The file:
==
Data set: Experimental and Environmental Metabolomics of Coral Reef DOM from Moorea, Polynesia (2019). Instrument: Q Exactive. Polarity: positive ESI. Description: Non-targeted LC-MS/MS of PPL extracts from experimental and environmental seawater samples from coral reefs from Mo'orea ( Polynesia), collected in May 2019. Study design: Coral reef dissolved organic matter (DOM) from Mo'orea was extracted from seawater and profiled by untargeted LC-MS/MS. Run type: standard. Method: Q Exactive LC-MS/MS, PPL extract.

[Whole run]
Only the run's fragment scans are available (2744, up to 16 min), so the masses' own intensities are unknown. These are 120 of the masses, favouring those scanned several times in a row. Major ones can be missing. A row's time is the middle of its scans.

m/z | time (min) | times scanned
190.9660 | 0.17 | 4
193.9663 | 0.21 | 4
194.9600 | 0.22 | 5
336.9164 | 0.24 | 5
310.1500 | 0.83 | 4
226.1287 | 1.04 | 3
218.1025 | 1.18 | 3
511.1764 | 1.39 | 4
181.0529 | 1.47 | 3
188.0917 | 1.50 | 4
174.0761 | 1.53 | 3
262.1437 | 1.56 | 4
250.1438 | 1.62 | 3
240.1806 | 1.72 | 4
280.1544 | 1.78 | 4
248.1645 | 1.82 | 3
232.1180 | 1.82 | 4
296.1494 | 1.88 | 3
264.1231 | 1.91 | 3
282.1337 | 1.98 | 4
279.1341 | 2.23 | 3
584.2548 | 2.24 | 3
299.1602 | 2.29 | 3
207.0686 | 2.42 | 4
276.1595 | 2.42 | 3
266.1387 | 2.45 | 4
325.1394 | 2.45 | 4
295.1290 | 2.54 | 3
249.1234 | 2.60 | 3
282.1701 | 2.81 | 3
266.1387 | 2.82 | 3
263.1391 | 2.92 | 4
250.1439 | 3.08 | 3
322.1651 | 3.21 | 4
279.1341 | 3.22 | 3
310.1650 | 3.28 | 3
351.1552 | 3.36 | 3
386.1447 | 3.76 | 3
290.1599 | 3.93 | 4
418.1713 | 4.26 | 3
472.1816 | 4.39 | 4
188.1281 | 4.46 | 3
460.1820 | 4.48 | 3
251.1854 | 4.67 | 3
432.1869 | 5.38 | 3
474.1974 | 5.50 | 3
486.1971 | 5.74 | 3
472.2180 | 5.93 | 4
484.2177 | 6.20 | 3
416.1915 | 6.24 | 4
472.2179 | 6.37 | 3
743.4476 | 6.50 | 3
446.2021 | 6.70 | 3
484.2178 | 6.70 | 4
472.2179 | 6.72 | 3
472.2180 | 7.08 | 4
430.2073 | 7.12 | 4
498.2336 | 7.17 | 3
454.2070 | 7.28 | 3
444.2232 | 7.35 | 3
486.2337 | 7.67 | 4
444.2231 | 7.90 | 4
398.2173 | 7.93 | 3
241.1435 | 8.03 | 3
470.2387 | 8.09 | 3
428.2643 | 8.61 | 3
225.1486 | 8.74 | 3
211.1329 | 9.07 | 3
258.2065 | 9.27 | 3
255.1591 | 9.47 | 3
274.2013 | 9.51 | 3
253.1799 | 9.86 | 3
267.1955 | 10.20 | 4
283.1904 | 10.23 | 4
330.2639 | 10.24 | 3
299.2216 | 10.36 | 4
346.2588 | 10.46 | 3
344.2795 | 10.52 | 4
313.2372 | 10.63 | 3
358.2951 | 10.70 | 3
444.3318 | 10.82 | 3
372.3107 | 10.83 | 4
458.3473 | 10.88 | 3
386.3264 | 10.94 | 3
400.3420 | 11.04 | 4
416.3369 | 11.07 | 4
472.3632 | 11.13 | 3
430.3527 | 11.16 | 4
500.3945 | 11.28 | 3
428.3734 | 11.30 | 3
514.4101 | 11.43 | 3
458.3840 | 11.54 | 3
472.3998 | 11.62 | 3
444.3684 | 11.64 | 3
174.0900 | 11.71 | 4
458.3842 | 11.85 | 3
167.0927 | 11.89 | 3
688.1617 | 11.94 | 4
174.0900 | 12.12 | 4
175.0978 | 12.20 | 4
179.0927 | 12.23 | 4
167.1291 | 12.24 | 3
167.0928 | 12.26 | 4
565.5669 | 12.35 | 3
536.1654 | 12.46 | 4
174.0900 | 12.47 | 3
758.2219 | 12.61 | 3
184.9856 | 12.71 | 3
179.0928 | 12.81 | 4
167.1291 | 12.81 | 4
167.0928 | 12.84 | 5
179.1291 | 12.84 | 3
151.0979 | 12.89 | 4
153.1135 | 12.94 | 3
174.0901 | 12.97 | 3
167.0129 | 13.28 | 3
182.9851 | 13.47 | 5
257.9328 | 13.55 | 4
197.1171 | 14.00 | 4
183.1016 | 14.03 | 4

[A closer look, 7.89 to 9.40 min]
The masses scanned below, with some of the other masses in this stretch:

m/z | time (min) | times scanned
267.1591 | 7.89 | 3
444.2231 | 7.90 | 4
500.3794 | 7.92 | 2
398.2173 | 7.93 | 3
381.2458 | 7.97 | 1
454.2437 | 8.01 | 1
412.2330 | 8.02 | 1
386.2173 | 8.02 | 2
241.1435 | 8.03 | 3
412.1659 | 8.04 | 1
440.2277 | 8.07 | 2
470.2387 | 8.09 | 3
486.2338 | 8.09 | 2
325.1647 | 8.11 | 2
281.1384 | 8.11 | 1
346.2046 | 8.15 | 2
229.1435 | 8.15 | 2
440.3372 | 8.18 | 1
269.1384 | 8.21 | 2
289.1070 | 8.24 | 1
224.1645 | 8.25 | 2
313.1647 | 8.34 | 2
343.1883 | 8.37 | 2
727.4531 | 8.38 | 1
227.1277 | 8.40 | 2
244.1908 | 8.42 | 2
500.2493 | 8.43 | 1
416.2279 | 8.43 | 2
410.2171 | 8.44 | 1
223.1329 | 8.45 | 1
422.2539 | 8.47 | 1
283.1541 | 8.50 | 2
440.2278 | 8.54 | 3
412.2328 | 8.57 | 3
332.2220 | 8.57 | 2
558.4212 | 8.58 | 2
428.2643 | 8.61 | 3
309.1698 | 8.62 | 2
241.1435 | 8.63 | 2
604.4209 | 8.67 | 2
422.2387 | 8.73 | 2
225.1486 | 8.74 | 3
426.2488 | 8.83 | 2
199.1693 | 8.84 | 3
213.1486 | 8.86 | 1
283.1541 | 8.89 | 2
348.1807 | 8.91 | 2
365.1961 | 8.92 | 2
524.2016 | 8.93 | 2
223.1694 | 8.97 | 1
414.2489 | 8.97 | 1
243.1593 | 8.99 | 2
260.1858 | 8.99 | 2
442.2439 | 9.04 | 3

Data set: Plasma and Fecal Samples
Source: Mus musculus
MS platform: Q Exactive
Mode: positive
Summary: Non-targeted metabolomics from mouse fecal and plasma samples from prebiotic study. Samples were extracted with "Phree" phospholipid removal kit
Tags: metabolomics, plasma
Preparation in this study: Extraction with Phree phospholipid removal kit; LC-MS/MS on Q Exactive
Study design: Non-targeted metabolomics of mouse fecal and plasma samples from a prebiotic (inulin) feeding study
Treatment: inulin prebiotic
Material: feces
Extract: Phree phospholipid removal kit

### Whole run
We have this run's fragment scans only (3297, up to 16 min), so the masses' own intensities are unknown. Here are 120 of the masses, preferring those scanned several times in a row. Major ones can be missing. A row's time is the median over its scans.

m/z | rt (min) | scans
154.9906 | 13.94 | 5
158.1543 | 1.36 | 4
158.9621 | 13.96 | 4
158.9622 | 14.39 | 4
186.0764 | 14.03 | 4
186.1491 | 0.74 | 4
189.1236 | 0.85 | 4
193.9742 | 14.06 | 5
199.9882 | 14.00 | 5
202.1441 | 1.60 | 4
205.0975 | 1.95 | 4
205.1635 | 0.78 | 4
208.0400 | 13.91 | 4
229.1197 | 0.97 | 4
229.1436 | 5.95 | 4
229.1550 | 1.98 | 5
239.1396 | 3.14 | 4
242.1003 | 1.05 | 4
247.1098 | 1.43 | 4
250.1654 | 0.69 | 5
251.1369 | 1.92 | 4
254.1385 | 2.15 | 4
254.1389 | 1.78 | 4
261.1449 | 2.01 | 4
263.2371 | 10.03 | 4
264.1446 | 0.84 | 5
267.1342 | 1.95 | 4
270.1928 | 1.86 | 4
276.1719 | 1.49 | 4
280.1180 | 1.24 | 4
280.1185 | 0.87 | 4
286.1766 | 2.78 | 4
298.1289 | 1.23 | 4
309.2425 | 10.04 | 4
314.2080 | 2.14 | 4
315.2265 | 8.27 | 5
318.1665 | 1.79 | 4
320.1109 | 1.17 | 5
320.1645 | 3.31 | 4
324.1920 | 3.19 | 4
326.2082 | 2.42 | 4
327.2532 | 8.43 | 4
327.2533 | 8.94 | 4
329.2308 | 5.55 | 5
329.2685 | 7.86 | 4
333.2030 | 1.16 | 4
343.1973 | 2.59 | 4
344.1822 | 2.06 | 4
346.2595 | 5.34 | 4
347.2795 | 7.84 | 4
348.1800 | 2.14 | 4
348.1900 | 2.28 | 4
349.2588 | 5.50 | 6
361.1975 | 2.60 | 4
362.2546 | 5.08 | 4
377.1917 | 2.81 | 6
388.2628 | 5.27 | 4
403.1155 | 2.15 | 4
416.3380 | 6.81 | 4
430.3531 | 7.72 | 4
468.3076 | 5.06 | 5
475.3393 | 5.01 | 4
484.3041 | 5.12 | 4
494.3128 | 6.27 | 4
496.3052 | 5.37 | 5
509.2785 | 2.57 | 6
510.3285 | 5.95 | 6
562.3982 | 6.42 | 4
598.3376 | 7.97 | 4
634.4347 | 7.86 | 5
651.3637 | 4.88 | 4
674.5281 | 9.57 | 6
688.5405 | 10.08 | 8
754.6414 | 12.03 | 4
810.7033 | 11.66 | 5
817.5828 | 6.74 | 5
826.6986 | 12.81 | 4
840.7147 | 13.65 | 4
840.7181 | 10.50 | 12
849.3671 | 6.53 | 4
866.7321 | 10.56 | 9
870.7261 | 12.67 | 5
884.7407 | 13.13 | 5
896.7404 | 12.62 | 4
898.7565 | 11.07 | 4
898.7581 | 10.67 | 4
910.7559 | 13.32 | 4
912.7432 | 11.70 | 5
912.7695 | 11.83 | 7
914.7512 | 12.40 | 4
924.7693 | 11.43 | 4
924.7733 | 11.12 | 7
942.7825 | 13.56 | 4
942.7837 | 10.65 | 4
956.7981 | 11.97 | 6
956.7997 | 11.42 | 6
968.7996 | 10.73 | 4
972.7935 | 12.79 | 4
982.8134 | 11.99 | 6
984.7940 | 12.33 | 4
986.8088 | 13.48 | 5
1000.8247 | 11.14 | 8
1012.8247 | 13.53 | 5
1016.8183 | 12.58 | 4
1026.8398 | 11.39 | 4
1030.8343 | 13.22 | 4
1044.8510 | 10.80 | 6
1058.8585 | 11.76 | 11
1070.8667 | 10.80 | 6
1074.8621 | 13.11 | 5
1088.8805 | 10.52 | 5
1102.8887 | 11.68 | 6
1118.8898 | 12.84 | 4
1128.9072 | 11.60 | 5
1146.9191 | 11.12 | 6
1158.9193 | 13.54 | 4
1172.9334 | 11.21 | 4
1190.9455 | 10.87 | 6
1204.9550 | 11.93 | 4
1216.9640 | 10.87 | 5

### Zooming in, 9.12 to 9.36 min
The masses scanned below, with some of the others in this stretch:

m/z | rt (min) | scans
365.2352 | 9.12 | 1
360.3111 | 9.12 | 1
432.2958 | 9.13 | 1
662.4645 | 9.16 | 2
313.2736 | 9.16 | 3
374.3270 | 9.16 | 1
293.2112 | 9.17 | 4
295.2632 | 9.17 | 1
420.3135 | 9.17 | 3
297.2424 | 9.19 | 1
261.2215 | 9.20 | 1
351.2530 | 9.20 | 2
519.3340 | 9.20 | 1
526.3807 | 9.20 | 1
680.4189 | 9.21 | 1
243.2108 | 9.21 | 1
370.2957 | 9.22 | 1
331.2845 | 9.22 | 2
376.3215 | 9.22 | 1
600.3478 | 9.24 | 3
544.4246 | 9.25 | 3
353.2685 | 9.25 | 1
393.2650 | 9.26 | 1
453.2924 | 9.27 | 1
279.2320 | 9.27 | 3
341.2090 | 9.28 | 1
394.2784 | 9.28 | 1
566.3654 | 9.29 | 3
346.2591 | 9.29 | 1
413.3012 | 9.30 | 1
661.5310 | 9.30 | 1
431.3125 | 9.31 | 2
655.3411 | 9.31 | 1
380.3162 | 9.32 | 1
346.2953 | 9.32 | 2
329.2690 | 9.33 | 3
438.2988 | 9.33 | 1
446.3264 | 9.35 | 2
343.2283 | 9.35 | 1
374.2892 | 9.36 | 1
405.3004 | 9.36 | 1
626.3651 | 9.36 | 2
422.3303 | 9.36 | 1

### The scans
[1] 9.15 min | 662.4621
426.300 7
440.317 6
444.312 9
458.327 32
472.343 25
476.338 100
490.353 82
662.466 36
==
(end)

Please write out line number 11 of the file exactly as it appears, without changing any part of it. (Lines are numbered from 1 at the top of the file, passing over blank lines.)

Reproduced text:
218.1025 | 1.18 | 3